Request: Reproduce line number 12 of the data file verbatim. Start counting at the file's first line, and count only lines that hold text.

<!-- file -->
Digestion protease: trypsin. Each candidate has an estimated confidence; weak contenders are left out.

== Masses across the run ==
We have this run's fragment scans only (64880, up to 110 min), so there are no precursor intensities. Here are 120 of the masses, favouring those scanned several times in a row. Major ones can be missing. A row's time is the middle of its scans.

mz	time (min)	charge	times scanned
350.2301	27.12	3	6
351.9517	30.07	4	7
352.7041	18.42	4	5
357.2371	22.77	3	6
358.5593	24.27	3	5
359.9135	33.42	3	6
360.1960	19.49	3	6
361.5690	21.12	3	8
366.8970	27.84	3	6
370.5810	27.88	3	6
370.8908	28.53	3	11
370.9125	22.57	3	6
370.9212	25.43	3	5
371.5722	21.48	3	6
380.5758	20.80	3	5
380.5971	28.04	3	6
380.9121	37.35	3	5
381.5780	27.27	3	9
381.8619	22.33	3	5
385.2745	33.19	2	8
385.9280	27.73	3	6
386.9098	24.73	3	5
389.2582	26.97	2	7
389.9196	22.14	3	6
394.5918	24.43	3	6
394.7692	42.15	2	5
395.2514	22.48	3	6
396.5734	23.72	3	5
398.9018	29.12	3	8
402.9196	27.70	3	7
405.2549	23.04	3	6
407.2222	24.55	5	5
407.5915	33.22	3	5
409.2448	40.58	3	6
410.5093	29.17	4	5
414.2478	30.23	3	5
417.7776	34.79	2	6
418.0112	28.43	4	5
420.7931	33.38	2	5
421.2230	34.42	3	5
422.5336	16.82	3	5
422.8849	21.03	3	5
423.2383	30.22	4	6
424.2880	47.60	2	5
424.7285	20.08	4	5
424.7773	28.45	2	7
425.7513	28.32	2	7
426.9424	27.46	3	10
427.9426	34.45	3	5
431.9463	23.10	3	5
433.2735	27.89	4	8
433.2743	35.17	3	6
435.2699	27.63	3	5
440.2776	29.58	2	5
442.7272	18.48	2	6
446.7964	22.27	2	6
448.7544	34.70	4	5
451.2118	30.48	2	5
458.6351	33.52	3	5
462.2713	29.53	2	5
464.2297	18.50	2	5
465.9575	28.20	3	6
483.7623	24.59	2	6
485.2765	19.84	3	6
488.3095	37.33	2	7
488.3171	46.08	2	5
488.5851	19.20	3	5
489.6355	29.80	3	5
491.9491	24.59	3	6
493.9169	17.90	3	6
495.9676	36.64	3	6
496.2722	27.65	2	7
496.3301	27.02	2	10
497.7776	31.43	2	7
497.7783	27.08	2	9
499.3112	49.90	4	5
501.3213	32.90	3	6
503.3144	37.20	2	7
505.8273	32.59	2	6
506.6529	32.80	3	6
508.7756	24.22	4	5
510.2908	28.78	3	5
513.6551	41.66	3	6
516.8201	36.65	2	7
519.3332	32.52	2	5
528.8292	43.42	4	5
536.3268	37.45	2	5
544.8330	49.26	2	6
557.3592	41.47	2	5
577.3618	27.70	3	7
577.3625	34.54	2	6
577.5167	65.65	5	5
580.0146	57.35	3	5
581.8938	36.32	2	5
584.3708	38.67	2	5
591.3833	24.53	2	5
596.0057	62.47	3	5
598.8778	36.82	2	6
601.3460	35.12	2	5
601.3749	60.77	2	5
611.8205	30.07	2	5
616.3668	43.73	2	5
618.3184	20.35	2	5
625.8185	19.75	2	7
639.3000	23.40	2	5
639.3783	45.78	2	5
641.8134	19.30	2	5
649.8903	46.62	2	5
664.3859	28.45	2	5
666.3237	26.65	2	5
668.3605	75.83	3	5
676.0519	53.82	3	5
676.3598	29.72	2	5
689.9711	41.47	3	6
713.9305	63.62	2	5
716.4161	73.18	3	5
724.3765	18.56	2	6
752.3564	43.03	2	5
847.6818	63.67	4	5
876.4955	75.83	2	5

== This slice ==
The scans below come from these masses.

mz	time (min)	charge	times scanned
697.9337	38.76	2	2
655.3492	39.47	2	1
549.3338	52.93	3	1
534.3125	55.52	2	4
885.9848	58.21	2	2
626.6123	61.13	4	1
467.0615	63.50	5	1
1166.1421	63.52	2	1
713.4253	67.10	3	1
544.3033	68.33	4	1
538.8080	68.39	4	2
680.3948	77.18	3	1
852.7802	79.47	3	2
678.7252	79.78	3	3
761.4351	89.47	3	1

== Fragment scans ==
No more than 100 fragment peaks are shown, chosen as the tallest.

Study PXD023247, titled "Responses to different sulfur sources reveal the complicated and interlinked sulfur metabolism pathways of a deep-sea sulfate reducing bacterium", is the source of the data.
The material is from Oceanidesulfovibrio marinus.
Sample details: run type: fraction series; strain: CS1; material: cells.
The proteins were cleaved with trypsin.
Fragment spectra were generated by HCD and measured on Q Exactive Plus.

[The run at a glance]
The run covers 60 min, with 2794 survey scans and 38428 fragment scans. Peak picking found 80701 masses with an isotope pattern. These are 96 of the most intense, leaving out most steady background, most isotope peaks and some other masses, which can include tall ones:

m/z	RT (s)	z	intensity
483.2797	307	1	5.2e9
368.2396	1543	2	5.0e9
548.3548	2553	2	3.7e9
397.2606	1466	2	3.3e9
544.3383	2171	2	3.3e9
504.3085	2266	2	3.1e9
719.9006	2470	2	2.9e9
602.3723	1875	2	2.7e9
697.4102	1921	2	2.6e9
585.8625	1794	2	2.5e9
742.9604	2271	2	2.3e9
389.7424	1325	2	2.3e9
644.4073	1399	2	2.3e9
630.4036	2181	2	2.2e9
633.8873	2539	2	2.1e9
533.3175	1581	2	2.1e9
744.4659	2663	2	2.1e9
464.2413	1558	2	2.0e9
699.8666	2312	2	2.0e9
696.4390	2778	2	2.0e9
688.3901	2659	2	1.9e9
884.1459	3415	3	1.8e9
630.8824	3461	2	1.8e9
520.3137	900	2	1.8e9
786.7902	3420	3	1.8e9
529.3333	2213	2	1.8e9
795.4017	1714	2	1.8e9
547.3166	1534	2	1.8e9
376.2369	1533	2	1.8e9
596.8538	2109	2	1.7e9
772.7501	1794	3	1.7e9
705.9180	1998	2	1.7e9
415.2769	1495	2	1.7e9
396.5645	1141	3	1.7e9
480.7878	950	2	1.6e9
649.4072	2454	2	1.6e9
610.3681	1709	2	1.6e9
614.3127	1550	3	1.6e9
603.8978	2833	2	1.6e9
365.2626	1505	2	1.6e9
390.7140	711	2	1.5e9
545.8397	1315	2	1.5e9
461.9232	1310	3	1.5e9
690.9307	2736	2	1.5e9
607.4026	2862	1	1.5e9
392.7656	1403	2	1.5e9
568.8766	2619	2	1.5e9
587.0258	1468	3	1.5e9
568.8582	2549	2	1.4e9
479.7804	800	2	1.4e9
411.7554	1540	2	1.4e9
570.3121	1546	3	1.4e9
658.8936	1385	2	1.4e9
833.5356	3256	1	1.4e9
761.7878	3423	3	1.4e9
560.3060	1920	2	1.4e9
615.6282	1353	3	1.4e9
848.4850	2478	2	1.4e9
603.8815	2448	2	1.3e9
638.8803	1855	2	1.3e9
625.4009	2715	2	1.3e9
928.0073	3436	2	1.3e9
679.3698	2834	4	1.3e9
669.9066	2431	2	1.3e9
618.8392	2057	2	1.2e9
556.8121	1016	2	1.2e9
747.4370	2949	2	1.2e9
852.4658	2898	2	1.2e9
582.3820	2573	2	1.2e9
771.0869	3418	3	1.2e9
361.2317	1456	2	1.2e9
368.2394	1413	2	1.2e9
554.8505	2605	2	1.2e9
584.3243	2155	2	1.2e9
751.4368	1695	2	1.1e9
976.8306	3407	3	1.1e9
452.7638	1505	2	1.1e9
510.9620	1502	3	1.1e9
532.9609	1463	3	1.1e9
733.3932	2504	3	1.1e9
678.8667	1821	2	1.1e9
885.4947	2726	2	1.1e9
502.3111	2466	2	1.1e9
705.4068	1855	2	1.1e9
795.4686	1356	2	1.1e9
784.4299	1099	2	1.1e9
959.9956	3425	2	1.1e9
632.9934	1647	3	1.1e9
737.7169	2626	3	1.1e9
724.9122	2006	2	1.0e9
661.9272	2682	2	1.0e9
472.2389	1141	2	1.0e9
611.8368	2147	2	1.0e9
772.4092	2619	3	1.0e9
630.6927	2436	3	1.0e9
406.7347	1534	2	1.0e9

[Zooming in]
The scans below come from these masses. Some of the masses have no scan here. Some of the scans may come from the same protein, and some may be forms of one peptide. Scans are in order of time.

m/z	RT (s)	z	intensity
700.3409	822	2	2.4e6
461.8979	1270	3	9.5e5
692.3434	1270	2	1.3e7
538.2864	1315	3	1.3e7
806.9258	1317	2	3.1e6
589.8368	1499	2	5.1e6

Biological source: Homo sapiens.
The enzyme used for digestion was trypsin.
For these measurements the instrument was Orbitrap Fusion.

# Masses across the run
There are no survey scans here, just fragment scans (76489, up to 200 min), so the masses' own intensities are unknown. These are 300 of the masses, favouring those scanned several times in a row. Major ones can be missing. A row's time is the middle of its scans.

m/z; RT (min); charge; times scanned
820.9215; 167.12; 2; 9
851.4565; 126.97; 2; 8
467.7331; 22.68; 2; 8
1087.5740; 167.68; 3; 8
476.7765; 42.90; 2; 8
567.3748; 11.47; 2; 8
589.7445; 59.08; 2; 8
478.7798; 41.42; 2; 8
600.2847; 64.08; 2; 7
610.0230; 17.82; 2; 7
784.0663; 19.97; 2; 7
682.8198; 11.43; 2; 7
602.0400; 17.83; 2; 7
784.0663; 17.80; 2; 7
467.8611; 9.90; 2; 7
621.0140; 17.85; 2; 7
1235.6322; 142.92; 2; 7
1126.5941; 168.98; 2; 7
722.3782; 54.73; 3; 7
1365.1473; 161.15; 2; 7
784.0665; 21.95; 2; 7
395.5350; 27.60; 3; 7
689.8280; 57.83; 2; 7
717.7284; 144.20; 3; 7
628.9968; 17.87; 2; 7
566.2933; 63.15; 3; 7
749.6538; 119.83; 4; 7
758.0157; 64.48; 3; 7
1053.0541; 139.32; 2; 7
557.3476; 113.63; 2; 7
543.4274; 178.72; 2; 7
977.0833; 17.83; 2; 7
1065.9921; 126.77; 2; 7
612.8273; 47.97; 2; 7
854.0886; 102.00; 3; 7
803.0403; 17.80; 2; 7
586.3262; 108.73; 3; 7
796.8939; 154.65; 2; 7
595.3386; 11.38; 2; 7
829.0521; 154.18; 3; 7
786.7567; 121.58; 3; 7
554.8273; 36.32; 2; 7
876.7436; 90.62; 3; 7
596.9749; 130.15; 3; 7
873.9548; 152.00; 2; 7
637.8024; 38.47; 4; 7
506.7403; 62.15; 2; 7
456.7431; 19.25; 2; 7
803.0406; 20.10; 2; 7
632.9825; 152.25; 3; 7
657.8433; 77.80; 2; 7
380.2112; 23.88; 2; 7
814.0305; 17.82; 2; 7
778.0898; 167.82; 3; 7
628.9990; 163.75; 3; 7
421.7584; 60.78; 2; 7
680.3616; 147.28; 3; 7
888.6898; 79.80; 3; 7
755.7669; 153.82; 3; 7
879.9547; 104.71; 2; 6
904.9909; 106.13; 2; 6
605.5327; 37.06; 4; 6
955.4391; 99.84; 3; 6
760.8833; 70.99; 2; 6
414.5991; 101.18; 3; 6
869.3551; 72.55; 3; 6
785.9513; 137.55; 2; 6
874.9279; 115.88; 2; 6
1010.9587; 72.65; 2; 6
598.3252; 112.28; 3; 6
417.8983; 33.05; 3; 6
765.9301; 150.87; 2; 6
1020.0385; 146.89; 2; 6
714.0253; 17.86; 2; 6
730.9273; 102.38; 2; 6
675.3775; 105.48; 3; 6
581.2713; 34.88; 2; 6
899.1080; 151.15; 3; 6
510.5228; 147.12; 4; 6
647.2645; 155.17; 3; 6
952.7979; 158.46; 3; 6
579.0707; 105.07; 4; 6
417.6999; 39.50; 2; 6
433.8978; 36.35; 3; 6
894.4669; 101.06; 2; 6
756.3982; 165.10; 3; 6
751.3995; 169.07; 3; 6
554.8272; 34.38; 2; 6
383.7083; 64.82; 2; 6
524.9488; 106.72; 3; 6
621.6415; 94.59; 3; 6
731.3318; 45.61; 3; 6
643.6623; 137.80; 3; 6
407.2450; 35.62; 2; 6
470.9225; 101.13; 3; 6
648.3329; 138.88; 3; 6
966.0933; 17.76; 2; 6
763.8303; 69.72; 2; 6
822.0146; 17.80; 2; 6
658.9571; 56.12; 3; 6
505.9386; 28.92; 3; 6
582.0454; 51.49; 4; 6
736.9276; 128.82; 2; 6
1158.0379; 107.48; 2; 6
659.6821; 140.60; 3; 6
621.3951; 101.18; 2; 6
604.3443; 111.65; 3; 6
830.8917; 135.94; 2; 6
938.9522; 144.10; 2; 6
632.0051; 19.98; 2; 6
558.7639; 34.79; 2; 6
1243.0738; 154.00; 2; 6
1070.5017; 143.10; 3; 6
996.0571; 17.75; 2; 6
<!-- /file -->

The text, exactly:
361.5690	21.12	3	8